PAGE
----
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Second Conditional

by Brian December 23, 2020

I am not a millionaire. If I was a millionaire, I probably wouldn’t be writing this blog about the second conditional. I’d be lying on a beach somewhere, sipping an exotic cocktail. So lucky for you I’m not a millionaire!

English language students are often confused by the rules of conditional sentences. It’s true that the grammar rules can be a bit difficult to get your head around. In this blog post, I will look at the form and use of the second conditional. How do we use it in the real world, not just the classroom? I will also give you some study tips that make learning grammar easier than you think. Let’s get going!

Second Conditional - Form

To make sentences in the second conditional we use this structure:

If + subject + past simple, subject + would + infinitive of main verb

For example:

If I was a millionaire, I would be lying on a beach somewhere.

If Simon had a good job, he would live in a nice house.

If Barbara lived in London, she would take the tube to work.

Second conditional - Positive sentences

To form a positive sentence using the second conditional we use:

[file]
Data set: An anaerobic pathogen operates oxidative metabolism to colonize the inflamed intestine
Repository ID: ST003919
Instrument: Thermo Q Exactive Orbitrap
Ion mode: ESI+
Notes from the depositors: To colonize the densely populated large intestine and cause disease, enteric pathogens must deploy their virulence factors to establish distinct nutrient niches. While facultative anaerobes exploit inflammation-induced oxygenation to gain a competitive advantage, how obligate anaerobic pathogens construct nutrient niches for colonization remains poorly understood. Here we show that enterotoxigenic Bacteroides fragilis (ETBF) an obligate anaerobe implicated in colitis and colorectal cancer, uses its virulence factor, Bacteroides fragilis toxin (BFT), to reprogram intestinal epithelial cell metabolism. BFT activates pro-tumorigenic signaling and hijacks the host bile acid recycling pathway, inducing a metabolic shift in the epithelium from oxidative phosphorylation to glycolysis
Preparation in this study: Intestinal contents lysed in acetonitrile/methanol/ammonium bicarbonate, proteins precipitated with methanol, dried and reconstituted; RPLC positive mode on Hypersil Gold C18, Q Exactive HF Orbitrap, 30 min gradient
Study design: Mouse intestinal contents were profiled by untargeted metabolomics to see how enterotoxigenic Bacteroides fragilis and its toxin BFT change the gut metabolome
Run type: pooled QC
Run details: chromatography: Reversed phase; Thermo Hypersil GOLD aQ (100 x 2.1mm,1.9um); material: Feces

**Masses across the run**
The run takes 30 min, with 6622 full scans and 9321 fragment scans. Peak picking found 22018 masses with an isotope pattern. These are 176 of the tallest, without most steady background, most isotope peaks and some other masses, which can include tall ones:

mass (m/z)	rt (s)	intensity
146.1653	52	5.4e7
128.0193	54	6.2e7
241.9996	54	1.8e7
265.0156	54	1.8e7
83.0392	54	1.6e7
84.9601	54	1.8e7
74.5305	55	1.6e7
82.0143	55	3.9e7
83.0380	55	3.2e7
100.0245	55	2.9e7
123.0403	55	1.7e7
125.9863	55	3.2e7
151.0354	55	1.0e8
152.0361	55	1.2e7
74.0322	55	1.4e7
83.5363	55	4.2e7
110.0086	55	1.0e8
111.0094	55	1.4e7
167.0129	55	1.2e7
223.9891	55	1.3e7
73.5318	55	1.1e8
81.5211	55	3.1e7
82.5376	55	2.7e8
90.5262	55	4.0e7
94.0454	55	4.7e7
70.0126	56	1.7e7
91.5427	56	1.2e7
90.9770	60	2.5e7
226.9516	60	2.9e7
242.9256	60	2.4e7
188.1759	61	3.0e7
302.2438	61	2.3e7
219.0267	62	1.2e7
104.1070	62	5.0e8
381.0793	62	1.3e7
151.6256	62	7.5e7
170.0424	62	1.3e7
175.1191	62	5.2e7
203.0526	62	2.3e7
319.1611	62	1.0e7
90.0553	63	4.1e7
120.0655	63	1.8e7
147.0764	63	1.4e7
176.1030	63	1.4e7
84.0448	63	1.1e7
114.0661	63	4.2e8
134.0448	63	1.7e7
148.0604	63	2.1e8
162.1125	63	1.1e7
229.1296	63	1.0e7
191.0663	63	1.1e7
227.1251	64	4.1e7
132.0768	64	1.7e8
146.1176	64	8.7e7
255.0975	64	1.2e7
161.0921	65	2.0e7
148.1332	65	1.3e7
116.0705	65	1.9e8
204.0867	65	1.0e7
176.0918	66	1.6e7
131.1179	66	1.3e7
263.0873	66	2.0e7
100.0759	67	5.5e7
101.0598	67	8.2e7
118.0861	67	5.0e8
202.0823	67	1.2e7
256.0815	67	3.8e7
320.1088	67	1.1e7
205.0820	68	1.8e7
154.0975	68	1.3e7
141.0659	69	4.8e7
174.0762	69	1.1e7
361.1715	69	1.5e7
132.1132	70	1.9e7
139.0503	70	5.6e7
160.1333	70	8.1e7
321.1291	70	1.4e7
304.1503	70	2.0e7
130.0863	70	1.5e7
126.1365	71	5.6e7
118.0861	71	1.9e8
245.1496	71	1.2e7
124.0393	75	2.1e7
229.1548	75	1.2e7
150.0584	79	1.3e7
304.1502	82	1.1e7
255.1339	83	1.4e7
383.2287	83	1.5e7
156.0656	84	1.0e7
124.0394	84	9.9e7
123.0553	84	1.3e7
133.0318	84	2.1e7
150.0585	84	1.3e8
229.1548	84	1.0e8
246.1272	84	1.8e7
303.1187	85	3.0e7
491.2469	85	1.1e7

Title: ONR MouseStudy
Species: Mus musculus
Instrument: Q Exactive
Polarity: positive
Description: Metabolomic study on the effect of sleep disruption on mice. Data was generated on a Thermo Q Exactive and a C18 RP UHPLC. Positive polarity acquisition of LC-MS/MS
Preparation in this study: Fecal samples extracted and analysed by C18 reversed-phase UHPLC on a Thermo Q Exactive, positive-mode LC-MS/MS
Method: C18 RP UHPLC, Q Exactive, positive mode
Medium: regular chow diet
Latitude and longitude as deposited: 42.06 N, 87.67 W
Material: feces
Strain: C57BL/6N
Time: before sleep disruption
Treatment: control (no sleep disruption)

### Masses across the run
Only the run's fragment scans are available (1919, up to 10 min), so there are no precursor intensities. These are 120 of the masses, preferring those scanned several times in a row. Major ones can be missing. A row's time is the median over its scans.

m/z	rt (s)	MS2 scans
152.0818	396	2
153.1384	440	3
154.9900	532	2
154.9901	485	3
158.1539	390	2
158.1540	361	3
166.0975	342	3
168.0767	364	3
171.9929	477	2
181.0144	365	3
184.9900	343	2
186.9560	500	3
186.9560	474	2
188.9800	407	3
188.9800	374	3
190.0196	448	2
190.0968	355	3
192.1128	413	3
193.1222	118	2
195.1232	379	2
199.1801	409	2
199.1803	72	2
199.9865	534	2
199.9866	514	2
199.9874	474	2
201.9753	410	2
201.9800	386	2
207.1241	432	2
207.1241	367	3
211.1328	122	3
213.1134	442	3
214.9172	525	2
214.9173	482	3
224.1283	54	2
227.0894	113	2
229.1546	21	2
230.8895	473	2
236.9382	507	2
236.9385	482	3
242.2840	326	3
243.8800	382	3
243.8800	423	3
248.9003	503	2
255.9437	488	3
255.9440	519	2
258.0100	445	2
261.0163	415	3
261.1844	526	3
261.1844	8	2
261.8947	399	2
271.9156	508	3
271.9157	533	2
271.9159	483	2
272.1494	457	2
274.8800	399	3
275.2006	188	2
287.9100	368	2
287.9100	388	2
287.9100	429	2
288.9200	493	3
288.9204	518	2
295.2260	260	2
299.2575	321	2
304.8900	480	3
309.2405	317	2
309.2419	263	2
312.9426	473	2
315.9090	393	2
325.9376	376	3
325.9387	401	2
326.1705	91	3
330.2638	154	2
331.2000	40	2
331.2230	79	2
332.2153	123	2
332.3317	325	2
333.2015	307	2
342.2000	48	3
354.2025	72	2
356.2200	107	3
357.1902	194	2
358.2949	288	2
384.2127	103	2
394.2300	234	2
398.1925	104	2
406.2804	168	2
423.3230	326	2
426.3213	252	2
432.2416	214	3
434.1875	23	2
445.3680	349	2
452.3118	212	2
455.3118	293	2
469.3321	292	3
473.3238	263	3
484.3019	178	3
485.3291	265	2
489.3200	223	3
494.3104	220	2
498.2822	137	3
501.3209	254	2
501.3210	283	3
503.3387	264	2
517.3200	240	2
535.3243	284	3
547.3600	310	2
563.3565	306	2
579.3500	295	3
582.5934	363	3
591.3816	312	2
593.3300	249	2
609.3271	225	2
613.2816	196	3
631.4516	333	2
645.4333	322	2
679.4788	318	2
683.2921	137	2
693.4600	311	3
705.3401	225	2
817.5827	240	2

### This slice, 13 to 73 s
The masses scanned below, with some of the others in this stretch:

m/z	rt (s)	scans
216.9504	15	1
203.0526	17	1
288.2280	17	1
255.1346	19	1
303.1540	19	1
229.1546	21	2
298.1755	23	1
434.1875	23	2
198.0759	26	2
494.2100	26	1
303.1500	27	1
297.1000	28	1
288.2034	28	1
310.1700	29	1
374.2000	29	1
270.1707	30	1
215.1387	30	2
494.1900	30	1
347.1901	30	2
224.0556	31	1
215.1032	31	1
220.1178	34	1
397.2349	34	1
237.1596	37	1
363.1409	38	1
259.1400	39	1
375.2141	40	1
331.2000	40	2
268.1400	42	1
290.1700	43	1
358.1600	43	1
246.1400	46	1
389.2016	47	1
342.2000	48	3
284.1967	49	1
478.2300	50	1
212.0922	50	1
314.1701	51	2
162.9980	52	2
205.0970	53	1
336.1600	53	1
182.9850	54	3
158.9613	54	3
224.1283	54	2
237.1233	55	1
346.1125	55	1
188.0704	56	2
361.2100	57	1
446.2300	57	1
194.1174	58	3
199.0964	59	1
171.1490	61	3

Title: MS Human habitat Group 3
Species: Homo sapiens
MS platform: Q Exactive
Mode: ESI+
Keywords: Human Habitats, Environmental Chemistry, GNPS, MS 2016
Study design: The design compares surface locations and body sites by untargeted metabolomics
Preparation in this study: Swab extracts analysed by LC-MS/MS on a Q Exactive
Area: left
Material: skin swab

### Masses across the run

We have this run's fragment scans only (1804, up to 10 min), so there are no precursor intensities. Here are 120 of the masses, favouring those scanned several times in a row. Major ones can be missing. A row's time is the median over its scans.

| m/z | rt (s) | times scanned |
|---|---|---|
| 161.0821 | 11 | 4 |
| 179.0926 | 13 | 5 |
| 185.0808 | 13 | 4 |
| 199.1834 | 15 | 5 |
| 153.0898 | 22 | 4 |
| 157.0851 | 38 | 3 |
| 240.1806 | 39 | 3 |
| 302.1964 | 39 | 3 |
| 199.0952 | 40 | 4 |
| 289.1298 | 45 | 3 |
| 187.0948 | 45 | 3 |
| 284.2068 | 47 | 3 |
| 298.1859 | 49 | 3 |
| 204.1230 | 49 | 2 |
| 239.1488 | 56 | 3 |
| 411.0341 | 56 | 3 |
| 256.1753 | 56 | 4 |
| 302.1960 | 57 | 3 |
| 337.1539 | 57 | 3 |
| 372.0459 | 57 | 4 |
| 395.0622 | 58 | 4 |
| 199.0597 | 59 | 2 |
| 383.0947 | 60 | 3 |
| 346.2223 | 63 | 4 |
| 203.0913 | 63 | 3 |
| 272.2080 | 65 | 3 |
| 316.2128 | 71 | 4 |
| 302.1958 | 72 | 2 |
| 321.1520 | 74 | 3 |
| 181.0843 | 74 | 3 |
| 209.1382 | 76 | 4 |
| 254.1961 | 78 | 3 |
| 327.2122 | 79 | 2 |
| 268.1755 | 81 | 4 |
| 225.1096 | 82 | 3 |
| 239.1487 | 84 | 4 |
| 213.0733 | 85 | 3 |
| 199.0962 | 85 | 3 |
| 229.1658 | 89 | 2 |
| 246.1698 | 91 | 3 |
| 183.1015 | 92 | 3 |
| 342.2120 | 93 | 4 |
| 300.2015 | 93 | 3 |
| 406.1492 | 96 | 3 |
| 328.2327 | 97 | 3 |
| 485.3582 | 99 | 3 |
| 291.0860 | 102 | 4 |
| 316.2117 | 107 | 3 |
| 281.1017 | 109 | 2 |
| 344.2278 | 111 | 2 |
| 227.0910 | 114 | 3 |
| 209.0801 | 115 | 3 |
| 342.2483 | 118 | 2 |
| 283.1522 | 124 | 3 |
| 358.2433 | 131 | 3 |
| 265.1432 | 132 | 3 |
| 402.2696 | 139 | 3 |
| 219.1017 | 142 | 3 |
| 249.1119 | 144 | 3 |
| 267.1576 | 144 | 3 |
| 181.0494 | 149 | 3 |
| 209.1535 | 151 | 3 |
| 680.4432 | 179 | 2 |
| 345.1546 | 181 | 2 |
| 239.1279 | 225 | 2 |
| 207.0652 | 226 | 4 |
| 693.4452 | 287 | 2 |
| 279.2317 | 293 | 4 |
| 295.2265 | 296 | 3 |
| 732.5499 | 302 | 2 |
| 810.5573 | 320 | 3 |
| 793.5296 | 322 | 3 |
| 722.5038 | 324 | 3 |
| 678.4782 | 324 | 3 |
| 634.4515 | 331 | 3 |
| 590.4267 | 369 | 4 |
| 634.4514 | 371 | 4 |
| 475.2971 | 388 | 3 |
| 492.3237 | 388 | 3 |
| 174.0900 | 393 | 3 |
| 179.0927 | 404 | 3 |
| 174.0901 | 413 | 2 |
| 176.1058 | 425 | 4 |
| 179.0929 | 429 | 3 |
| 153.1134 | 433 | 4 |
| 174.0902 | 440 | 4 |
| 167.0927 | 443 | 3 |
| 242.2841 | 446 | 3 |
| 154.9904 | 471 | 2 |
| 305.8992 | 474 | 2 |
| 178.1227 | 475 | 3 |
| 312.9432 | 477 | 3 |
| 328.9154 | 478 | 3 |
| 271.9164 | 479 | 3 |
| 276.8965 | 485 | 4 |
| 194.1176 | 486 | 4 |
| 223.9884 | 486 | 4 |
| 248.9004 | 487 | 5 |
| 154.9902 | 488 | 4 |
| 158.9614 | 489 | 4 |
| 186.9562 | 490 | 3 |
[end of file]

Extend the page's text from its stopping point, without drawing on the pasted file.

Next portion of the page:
If + past simple, would + infinitive

To make negative sentences in the second conditional we often use both verbs in the negative form:

If + subject + past simple negative, subject + would + not + infinitive of main verb

For example:

If I wasn’t  a millionaire, I would not be lying on a beach.

If Simon didn’t have a good job, he wouldn’t live in a nice house.

If Barbara  didn’t live in London, she wouldn’t take the tube to work.

Second conditional - Negative sentences

To form a negative sentence using the second conditional we use:
If + past simple negative, would not + infinitive

To make questions in the second conditional we use this structure:

If + subject + past simple, would + subject + infinitive of main verb

For example:

If you were  a millionaire, would you be lying on a beach somewhere?

If Simon had a good job, would he live in a nice house?

If Barbara lived in London, would she take the tube to work?

Second conditional - Questions